The symptoms of an allergic reaction do not happen the first time you come into contact with an allergen, but at a later point of contact.
This is because the body’s immune system has to develop sensitivity to the allergen before you can become allergic to it. In other words, your immune system needs to recognise and memorise the allergen (for example, pet hair or pollen) and then make antibodies against it. This process is known as sensitisation.
The time taken to become sensitised to an allergen varies from days to years. Some people stop in the sensitisation phase, as they experience symptoms, but never fully develop an allergy.
In very rare cases, an allergy can lead to a severe allergic reaction, called anaphylactic shock, which can be fatal.
Most allergic reactions occur locally in a particular part of the body, such as the nose, eyes or skin. In anaphylaxis, the allergic reaction involves the whole body and usually happens within minutes of coming into contact with a particular allergen.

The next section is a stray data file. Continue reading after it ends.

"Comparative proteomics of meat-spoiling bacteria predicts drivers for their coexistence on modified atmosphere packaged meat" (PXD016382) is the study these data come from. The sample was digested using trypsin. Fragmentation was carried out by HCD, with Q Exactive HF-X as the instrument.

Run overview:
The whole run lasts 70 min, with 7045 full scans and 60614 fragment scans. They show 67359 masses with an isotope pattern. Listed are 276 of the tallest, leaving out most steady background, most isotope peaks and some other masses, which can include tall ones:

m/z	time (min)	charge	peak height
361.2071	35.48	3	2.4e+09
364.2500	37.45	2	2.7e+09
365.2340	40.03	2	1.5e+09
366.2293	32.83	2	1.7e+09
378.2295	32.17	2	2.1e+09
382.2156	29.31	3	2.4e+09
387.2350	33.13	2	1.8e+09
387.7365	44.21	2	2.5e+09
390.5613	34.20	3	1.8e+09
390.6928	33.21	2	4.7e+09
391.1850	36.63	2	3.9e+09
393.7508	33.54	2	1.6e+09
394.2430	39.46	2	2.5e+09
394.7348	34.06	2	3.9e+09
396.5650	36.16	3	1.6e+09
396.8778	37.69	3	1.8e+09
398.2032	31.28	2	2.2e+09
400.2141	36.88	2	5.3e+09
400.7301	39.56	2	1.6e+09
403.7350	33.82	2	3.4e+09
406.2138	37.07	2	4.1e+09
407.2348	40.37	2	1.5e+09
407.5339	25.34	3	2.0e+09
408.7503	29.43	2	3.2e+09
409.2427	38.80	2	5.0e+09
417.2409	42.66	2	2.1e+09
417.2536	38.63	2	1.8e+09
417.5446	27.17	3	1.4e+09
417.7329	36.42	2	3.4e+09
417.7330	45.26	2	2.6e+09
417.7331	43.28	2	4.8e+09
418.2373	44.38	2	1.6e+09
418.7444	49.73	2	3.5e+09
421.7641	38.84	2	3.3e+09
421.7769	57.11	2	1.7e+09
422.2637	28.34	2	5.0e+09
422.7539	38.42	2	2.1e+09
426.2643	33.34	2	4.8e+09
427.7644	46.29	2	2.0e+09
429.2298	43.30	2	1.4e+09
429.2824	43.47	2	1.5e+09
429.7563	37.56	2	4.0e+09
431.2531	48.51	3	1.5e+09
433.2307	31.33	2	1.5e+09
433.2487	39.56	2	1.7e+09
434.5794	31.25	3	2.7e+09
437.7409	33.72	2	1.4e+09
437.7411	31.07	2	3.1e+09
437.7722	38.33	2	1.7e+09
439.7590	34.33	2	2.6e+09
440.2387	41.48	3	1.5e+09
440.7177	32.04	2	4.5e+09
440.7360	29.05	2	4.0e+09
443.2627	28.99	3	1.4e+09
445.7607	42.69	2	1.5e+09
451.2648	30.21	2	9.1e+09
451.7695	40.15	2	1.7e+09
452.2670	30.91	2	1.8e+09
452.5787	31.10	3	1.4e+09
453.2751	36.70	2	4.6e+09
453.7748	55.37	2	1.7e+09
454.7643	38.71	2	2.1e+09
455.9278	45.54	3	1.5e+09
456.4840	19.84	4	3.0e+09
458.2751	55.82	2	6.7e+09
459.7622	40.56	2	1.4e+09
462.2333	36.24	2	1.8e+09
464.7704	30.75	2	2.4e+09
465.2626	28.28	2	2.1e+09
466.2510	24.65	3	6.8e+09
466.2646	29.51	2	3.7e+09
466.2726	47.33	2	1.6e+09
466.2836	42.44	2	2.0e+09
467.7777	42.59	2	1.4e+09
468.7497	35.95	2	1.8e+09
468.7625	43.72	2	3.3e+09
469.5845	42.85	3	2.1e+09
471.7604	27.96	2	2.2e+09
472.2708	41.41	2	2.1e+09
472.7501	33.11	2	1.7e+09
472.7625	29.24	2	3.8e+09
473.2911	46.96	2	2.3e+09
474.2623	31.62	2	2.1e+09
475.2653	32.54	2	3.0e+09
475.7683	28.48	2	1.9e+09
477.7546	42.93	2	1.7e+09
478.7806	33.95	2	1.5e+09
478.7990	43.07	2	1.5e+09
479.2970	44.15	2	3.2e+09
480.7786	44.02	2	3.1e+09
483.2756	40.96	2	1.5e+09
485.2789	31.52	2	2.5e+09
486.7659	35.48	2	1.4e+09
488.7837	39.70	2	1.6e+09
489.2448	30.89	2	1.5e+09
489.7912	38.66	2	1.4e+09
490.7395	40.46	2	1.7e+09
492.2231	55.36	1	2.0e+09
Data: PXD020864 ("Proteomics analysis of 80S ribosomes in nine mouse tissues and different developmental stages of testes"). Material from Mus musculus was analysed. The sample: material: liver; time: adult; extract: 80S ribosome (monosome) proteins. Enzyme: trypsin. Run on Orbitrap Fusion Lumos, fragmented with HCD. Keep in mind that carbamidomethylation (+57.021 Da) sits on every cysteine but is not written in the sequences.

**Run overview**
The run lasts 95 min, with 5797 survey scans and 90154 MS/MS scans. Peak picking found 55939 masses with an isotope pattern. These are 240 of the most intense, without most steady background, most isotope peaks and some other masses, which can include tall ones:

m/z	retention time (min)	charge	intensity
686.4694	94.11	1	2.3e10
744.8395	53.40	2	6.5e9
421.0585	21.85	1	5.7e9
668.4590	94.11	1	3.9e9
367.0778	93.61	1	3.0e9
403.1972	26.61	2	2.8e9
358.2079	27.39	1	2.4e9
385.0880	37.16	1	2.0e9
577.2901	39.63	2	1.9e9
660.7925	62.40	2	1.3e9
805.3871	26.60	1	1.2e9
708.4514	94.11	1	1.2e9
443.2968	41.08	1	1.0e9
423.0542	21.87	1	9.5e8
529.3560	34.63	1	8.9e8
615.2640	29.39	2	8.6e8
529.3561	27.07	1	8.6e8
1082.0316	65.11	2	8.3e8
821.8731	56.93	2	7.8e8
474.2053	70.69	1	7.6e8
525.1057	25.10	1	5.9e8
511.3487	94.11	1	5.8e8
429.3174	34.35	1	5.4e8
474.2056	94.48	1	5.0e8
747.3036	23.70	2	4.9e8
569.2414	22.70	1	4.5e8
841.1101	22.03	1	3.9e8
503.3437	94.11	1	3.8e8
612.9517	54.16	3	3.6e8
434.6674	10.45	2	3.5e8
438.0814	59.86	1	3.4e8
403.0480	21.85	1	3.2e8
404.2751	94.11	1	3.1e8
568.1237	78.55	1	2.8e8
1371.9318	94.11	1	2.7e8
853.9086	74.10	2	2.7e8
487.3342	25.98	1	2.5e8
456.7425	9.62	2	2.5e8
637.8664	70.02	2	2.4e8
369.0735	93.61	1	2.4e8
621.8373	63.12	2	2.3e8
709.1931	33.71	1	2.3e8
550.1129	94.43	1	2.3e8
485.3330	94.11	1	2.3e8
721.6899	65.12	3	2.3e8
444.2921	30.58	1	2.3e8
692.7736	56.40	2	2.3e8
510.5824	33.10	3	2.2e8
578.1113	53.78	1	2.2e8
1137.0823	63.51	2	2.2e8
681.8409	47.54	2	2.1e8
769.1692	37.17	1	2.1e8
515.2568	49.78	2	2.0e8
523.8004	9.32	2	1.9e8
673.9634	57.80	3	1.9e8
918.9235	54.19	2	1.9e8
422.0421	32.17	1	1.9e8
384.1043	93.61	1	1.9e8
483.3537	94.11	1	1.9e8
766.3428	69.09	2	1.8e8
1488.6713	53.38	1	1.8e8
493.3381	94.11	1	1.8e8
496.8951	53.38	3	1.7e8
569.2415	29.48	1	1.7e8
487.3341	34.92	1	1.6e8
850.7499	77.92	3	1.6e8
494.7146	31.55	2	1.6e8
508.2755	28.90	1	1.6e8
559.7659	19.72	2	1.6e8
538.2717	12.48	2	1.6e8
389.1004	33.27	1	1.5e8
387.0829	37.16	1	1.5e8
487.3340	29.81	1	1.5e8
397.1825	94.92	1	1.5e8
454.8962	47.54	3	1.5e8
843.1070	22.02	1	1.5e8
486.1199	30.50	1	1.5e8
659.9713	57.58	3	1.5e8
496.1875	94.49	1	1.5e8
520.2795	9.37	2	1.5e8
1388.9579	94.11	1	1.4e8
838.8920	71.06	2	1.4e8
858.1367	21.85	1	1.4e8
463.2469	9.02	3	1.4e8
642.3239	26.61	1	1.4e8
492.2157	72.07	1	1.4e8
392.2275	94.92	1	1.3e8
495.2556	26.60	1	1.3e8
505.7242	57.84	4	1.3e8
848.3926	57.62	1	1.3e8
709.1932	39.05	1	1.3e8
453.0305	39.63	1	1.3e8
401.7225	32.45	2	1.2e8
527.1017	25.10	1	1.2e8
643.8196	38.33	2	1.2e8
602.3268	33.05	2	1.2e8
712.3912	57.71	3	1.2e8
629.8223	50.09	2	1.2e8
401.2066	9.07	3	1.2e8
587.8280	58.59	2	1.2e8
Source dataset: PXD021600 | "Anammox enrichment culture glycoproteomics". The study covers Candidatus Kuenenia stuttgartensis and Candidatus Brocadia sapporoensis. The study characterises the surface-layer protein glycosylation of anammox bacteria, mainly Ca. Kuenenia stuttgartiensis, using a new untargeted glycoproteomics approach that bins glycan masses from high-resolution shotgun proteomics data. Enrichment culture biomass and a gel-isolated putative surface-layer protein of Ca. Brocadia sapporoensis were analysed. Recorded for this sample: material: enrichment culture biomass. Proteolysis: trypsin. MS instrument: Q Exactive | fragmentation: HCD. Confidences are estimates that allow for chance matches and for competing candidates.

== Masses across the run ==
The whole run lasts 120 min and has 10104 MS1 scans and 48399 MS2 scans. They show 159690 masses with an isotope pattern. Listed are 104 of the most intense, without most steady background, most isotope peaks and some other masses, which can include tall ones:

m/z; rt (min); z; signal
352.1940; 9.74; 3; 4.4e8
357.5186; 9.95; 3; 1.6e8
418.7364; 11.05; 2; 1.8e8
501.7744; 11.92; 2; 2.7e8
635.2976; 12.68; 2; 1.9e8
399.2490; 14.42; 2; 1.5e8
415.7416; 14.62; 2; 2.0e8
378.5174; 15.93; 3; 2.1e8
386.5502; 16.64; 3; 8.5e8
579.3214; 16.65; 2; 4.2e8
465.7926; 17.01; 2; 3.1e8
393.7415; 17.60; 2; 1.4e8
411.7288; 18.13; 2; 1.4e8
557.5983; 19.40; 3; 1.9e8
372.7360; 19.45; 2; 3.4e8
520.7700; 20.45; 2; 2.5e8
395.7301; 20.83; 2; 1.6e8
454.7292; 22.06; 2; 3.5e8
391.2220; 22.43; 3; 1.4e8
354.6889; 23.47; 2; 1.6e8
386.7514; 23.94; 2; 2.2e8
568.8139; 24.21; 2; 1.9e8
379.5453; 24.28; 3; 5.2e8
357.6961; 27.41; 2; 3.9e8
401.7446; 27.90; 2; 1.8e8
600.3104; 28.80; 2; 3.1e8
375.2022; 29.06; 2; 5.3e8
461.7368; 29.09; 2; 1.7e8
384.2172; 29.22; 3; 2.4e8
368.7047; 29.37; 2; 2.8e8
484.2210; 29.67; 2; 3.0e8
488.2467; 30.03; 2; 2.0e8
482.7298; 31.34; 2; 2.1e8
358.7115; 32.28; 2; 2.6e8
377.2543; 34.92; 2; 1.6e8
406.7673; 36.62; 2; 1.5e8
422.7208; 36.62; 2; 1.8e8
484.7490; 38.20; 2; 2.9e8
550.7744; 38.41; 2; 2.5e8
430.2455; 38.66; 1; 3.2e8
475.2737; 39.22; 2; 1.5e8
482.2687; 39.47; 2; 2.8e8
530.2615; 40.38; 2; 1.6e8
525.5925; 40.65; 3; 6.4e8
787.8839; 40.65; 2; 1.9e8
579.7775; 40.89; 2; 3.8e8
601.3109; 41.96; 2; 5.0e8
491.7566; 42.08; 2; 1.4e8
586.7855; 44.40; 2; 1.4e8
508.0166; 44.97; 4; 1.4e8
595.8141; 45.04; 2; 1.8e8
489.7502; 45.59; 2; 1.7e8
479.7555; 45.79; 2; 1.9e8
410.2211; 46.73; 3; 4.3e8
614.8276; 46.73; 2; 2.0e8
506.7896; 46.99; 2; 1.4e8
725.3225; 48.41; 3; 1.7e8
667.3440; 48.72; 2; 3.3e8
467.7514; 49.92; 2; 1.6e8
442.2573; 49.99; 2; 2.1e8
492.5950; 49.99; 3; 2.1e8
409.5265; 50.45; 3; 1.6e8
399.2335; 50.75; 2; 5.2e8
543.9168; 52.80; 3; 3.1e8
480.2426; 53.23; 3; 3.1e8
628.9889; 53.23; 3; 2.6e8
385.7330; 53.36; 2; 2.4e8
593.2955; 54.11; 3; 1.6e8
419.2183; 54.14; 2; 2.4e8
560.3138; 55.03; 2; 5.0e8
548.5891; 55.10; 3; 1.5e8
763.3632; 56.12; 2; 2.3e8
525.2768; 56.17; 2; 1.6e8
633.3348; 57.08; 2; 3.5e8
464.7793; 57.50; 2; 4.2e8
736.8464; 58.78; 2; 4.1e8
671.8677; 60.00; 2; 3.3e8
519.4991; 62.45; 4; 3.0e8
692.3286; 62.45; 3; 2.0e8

The symptoms of anaphylactic shock can include any or all of the following:
- swelling of the throat and mouth
- difficulty swallowing or speaking
- difficulty breathing
- a rash anywhere on the body
- flushing and itching of the skin
- stomach cramps, nausea and vomiting
- a sudden feeling of weakness, due to a fall in blood pressure
- collapsing and becoming unconscious
You can read about anaphylaxis for more information on a severe allergic reaction. If you have anaphylactic shock, you will require emergency treatment, usually with an injection of a medicine called adrenaline.
Causes of allergies